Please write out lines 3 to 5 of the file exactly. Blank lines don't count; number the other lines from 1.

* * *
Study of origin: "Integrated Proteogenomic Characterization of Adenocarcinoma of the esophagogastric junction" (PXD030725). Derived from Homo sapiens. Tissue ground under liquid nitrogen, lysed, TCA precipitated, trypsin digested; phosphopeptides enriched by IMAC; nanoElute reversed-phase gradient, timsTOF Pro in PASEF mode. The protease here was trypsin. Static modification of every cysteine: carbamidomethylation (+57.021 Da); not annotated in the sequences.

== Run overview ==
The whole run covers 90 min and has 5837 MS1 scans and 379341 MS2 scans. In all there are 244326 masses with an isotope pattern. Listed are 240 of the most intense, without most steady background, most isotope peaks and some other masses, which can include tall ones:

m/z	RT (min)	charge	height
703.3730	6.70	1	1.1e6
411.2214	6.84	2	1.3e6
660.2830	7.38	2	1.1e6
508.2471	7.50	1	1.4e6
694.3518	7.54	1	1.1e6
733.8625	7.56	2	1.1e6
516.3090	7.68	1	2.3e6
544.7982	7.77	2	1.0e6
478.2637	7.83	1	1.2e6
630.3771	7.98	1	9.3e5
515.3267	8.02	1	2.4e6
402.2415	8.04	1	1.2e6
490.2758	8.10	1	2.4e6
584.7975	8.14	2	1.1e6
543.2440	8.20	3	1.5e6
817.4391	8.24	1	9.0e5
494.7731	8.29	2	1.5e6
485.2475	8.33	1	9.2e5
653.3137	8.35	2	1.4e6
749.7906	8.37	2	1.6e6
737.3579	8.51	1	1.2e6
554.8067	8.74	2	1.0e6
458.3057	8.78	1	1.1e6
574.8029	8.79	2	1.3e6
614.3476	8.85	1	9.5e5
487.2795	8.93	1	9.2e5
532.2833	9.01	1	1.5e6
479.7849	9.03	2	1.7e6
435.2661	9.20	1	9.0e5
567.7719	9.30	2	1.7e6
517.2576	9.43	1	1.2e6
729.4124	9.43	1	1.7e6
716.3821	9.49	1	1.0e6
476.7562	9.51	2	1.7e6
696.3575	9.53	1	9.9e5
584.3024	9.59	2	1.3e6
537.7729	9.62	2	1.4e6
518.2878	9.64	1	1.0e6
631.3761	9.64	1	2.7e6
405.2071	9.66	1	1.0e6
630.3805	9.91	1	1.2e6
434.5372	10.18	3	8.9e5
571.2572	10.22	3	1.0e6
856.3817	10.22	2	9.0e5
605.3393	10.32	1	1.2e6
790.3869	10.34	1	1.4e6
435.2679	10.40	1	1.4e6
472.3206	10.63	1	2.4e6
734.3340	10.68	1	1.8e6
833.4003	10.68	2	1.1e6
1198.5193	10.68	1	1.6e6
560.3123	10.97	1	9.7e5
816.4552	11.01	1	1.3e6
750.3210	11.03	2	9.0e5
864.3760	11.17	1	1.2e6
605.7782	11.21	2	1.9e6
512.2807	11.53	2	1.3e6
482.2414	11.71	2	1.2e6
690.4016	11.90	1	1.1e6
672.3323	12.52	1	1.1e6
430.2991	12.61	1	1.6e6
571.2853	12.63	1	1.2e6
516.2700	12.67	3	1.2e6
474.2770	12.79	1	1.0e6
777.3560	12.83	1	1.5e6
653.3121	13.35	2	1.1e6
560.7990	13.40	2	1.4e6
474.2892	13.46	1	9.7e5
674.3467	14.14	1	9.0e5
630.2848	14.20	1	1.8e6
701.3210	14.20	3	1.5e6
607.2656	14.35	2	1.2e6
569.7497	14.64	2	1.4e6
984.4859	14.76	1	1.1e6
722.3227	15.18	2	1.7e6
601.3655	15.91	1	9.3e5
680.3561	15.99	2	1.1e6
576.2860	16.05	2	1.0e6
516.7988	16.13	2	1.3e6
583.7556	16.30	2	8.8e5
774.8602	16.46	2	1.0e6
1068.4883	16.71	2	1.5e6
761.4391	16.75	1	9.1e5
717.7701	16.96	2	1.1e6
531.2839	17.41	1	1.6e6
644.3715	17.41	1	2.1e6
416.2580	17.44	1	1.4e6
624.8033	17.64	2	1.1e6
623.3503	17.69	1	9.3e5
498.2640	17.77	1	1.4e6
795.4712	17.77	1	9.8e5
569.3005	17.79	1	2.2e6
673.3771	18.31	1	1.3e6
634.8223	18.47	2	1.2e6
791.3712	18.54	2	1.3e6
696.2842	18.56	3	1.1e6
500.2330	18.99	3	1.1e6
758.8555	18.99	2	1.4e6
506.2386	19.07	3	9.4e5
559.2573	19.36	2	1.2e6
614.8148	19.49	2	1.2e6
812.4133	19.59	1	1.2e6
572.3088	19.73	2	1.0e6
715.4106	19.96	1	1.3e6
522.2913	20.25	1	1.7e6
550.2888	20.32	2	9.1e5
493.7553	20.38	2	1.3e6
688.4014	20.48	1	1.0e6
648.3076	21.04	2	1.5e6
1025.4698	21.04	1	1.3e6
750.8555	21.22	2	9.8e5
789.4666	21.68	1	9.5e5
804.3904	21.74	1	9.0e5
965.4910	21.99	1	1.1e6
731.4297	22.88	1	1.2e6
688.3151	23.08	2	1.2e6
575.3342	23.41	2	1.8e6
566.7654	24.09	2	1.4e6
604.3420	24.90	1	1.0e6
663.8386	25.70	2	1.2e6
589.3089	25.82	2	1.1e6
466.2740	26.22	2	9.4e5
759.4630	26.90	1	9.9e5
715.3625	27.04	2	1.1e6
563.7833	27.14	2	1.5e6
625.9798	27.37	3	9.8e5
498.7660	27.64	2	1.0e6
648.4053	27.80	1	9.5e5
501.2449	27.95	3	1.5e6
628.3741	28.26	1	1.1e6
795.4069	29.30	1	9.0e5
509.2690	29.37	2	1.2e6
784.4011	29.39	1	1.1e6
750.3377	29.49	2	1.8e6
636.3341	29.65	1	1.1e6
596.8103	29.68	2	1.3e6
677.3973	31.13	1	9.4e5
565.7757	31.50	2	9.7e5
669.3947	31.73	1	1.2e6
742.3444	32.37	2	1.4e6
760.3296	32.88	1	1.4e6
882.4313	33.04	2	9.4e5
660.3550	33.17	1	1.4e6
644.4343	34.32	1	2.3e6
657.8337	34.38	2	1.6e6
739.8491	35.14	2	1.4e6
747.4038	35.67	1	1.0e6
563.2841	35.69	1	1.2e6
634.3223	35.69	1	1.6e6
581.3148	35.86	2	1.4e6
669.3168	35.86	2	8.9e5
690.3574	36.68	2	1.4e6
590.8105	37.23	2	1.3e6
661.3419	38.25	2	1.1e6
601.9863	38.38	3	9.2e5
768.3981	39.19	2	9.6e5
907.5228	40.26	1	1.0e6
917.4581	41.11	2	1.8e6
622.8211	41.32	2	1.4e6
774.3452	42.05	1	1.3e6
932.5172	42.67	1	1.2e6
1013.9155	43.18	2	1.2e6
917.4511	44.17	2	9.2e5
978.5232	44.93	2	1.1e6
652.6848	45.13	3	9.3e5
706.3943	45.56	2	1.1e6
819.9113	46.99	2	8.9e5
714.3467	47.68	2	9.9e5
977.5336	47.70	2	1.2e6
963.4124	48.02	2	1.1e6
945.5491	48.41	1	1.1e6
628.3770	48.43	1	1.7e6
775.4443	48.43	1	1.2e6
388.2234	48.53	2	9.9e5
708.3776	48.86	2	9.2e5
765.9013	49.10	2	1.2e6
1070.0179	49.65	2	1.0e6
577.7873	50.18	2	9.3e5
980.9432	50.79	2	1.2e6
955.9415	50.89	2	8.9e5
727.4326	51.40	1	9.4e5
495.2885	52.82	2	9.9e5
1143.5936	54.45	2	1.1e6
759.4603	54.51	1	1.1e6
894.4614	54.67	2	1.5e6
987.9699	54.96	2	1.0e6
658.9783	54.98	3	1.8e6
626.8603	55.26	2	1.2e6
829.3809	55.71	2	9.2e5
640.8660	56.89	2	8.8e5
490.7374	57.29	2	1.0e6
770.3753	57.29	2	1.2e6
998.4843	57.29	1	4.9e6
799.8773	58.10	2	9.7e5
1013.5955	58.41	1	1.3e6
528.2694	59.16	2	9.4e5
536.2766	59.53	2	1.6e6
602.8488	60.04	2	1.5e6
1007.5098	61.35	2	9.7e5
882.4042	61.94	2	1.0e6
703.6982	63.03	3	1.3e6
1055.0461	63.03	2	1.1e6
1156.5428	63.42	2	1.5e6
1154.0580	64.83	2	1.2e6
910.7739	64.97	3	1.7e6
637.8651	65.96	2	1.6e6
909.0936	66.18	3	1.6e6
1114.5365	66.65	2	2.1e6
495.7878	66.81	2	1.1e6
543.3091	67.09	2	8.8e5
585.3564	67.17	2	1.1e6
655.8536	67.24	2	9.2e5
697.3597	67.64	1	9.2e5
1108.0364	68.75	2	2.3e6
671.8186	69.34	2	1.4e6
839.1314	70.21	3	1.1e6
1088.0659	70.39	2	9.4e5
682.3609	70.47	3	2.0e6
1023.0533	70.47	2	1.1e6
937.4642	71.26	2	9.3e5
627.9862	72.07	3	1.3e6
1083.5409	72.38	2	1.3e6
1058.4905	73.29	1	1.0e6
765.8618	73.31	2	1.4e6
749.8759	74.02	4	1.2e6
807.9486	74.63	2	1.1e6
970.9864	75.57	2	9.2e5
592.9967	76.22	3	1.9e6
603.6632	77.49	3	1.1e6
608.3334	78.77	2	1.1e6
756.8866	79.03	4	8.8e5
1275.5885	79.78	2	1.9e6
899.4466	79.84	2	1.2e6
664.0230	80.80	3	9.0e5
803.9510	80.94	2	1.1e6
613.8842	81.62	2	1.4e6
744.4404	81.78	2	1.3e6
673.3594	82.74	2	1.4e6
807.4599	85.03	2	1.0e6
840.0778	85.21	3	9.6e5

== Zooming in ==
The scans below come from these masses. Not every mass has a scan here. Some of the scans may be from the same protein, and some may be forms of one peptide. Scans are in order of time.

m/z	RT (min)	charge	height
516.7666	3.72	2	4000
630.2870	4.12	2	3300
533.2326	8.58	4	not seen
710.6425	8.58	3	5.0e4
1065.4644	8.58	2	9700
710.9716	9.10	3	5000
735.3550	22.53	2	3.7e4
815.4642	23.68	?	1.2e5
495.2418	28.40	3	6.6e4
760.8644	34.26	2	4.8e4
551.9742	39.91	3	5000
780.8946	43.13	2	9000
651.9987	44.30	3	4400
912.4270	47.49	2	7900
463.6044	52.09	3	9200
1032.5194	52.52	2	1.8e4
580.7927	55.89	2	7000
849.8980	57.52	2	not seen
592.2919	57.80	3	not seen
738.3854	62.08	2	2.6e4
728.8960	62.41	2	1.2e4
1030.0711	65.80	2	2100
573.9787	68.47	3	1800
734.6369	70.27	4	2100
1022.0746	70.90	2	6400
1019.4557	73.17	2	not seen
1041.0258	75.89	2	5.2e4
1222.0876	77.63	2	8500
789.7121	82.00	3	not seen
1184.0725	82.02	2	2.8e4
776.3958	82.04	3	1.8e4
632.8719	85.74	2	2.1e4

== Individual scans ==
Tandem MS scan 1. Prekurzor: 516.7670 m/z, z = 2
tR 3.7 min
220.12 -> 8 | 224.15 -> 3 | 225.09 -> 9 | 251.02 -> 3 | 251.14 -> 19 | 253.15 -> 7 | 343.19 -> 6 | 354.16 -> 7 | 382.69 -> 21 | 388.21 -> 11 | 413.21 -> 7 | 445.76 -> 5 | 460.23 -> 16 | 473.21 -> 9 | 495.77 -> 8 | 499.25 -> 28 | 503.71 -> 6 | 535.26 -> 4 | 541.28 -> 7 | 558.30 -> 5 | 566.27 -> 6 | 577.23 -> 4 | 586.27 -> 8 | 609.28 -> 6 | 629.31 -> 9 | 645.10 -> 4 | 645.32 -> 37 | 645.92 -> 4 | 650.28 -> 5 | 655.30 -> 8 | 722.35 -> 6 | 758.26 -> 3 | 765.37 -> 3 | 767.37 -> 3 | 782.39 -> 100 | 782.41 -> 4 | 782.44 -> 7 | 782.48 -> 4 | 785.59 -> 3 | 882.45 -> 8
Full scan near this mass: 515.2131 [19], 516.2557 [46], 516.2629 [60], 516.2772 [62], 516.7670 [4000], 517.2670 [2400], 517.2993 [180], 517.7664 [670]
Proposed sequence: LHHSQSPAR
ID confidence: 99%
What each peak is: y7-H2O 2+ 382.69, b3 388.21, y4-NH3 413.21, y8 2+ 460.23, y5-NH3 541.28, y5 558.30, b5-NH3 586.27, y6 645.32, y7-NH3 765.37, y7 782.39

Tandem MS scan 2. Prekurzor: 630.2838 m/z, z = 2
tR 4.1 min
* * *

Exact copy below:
The whole run covers 90 min and has 5837 MS1 scans and 379341 MS2 scans. In all there are 244326 masses with an isotope pattern. Listed are 240 of the most intense, without most steady background, most isotope peaks and some other masses, which can include tall ones:

m/z	RT (min)	charge	height
703.3730	6.70	1	1.1e6